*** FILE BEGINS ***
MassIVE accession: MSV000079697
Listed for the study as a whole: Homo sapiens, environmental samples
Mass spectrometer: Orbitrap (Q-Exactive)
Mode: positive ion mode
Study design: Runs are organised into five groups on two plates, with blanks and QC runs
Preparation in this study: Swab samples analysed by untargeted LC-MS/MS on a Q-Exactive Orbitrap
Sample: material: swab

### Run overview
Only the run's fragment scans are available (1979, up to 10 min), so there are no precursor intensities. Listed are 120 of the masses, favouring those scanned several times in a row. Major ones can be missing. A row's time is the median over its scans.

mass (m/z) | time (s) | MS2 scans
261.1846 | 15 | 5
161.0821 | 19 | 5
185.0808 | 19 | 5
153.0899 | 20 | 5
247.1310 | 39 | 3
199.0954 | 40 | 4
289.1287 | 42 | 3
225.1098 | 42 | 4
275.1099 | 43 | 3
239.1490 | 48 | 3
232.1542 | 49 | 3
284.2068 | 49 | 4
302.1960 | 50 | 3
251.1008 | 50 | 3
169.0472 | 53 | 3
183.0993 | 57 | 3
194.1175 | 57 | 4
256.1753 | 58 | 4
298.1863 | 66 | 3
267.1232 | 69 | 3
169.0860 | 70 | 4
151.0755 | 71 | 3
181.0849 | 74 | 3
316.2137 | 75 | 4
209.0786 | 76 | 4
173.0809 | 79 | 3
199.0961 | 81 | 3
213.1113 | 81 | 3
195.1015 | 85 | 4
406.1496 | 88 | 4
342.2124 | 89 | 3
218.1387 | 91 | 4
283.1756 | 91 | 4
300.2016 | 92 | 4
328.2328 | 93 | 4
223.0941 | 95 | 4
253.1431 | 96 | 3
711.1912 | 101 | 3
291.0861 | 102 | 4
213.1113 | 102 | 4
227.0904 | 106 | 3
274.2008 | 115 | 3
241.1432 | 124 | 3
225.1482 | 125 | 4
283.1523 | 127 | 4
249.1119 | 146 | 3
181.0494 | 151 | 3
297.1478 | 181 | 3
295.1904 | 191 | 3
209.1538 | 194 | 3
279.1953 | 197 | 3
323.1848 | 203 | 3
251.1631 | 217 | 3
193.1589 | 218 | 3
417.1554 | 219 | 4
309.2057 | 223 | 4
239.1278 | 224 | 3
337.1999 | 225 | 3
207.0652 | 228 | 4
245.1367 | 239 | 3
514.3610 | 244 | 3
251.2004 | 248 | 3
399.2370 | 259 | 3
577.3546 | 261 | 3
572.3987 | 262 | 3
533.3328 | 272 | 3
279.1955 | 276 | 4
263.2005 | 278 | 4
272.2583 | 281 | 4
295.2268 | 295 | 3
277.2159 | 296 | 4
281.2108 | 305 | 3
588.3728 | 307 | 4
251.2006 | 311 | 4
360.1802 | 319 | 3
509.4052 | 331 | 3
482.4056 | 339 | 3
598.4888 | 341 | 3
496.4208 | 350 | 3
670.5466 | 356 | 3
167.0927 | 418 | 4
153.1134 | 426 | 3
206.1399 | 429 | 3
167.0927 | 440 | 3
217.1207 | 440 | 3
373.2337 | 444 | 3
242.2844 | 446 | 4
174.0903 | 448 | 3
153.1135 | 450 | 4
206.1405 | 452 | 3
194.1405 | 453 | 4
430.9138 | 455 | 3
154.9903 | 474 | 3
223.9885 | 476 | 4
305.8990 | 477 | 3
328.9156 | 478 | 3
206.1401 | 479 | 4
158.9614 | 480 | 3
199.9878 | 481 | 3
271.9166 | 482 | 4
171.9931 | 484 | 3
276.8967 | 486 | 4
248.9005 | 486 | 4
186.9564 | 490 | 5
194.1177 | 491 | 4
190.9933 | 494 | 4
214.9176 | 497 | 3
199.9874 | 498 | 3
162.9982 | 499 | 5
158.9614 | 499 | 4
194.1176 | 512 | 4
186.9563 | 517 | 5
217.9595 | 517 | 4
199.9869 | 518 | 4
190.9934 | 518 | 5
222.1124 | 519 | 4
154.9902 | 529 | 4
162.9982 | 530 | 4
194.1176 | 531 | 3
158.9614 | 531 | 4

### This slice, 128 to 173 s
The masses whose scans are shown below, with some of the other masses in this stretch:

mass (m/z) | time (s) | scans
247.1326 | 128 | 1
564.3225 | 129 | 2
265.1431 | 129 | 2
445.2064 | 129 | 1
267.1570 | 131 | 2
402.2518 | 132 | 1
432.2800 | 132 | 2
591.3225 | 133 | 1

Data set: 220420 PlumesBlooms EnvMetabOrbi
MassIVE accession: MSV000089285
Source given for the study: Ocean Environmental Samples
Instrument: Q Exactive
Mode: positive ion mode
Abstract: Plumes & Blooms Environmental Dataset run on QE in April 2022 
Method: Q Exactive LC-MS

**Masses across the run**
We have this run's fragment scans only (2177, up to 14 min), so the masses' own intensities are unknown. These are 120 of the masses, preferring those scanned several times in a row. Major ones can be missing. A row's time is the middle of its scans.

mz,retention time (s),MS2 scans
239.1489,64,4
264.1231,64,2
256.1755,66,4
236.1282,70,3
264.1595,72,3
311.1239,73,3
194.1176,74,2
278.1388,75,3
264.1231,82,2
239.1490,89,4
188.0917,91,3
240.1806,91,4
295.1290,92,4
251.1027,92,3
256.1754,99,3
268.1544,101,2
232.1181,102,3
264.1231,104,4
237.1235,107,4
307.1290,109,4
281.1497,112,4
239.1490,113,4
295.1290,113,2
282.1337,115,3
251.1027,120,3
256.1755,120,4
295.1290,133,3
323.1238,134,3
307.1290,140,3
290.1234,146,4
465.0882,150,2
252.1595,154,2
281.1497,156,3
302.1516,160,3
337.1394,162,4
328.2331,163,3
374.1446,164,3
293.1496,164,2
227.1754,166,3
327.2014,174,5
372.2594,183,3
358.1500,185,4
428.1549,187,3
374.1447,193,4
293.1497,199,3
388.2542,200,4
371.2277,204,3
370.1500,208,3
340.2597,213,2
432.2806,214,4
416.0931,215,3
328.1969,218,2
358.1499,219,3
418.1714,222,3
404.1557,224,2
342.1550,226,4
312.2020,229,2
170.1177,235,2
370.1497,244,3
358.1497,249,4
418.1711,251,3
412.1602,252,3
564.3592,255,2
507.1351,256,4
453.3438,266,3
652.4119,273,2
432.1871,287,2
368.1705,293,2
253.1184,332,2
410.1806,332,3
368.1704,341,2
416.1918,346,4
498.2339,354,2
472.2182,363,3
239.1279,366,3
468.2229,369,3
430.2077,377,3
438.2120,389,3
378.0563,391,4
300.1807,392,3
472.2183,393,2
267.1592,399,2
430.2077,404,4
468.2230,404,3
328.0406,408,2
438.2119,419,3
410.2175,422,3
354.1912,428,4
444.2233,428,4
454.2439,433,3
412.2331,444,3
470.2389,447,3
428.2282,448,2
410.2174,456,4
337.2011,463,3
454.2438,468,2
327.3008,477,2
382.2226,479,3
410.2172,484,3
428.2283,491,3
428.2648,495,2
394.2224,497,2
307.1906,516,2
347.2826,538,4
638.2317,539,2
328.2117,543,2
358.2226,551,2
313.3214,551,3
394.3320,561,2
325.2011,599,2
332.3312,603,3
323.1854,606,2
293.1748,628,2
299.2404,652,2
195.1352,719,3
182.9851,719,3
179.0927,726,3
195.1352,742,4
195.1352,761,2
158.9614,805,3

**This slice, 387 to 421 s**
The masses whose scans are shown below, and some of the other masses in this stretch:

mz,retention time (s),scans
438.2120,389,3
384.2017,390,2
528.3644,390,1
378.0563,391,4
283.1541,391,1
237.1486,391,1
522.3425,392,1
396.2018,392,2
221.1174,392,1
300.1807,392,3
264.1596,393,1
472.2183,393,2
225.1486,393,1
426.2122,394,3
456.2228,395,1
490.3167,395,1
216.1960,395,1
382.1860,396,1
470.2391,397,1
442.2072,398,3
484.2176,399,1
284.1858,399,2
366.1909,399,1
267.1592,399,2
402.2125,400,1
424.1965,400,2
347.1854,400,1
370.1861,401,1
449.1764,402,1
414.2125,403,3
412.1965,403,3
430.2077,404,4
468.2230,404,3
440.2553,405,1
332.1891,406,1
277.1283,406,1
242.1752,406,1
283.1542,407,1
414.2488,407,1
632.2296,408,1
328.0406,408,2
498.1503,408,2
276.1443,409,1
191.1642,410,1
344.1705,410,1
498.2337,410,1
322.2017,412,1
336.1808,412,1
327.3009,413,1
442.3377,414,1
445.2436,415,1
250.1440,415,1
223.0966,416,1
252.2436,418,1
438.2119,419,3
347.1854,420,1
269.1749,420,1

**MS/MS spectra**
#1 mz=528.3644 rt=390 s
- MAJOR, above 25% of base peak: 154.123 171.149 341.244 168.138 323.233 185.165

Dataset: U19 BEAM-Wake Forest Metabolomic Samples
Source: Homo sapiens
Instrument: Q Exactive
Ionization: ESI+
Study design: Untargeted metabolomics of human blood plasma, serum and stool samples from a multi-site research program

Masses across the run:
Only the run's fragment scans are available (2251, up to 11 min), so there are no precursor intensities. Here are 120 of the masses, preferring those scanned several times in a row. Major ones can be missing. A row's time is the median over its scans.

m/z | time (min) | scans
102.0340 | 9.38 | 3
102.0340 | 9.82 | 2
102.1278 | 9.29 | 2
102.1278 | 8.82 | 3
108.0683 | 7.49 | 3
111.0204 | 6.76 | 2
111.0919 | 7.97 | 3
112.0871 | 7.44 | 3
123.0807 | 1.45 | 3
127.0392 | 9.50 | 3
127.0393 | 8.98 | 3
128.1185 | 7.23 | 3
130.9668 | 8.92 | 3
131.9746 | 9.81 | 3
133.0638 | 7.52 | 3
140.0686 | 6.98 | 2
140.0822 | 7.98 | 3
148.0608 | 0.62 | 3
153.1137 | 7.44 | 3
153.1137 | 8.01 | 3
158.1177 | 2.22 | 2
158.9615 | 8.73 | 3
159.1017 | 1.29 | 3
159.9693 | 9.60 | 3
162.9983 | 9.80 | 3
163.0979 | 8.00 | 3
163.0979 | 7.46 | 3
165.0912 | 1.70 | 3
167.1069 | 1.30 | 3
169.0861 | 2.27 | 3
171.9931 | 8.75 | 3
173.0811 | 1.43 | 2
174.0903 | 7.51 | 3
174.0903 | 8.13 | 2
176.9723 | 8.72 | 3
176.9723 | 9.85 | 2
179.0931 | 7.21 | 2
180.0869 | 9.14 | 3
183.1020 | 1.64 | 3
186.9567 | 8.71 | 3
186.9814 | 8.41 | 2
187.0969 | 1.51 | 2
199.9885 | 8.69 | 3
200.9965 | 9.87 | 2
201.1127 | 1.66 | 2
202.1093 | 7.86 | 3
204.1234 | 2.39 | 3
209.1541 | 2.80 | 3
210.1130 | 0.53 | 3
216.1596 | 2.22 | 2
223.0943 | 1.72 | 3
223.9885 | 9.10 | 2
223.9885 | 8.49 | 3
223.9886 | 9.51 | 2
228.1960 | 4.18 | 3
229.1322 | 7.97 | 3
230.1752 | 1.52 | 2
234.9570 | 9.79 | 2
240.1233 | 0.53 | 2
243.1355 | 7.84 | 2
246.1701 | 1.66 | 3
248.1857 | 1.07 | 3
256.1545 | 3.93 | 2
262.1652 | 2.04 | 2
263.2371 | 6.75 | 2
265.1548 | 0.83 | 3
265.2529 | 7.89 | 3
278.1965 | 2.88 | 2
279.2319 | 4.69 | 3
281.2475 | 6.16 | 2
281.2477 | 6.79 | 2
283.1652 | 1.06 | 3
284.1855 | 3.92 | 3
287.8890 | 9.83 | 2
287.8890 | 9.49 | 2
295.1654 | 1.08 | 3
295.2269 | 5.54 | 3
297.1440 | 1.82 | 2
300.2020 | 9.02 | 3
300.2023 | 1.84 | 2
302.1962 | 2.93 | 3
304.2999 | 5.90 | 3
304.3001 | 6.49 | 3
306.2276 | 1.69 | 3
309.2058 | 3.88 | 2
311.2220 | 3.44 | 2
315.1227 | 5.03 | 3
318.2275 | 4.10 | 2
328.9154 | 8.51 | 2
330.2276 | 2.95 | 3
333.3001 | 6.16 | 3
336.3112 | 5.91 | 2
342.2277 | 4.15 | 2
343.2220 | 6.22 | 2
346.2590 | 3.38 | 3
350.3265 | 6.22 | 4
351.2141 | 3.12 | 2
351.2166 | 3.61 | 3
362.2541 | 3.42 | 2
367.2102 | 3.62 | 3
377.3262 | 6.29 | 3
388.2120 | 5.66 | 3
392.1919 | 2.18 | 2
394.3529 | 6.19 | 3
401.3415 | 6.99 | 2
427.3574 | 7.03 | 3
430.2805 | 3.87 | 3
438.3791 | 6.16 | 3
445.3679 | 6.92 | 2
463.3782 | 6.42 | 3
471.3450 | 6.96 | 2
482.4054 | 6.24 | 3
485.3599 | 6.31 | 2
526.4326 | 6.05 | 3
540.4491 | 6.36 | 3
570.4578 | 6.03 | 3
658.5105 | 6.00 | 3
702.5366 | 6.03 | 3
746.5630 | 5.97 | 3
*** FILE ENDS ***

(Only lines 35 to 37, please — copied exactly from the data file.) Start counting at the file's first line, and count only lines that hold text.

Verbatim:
209.0786 | 76 | 4
173.0809 | 79 | 3
199.0961 | 81 | 3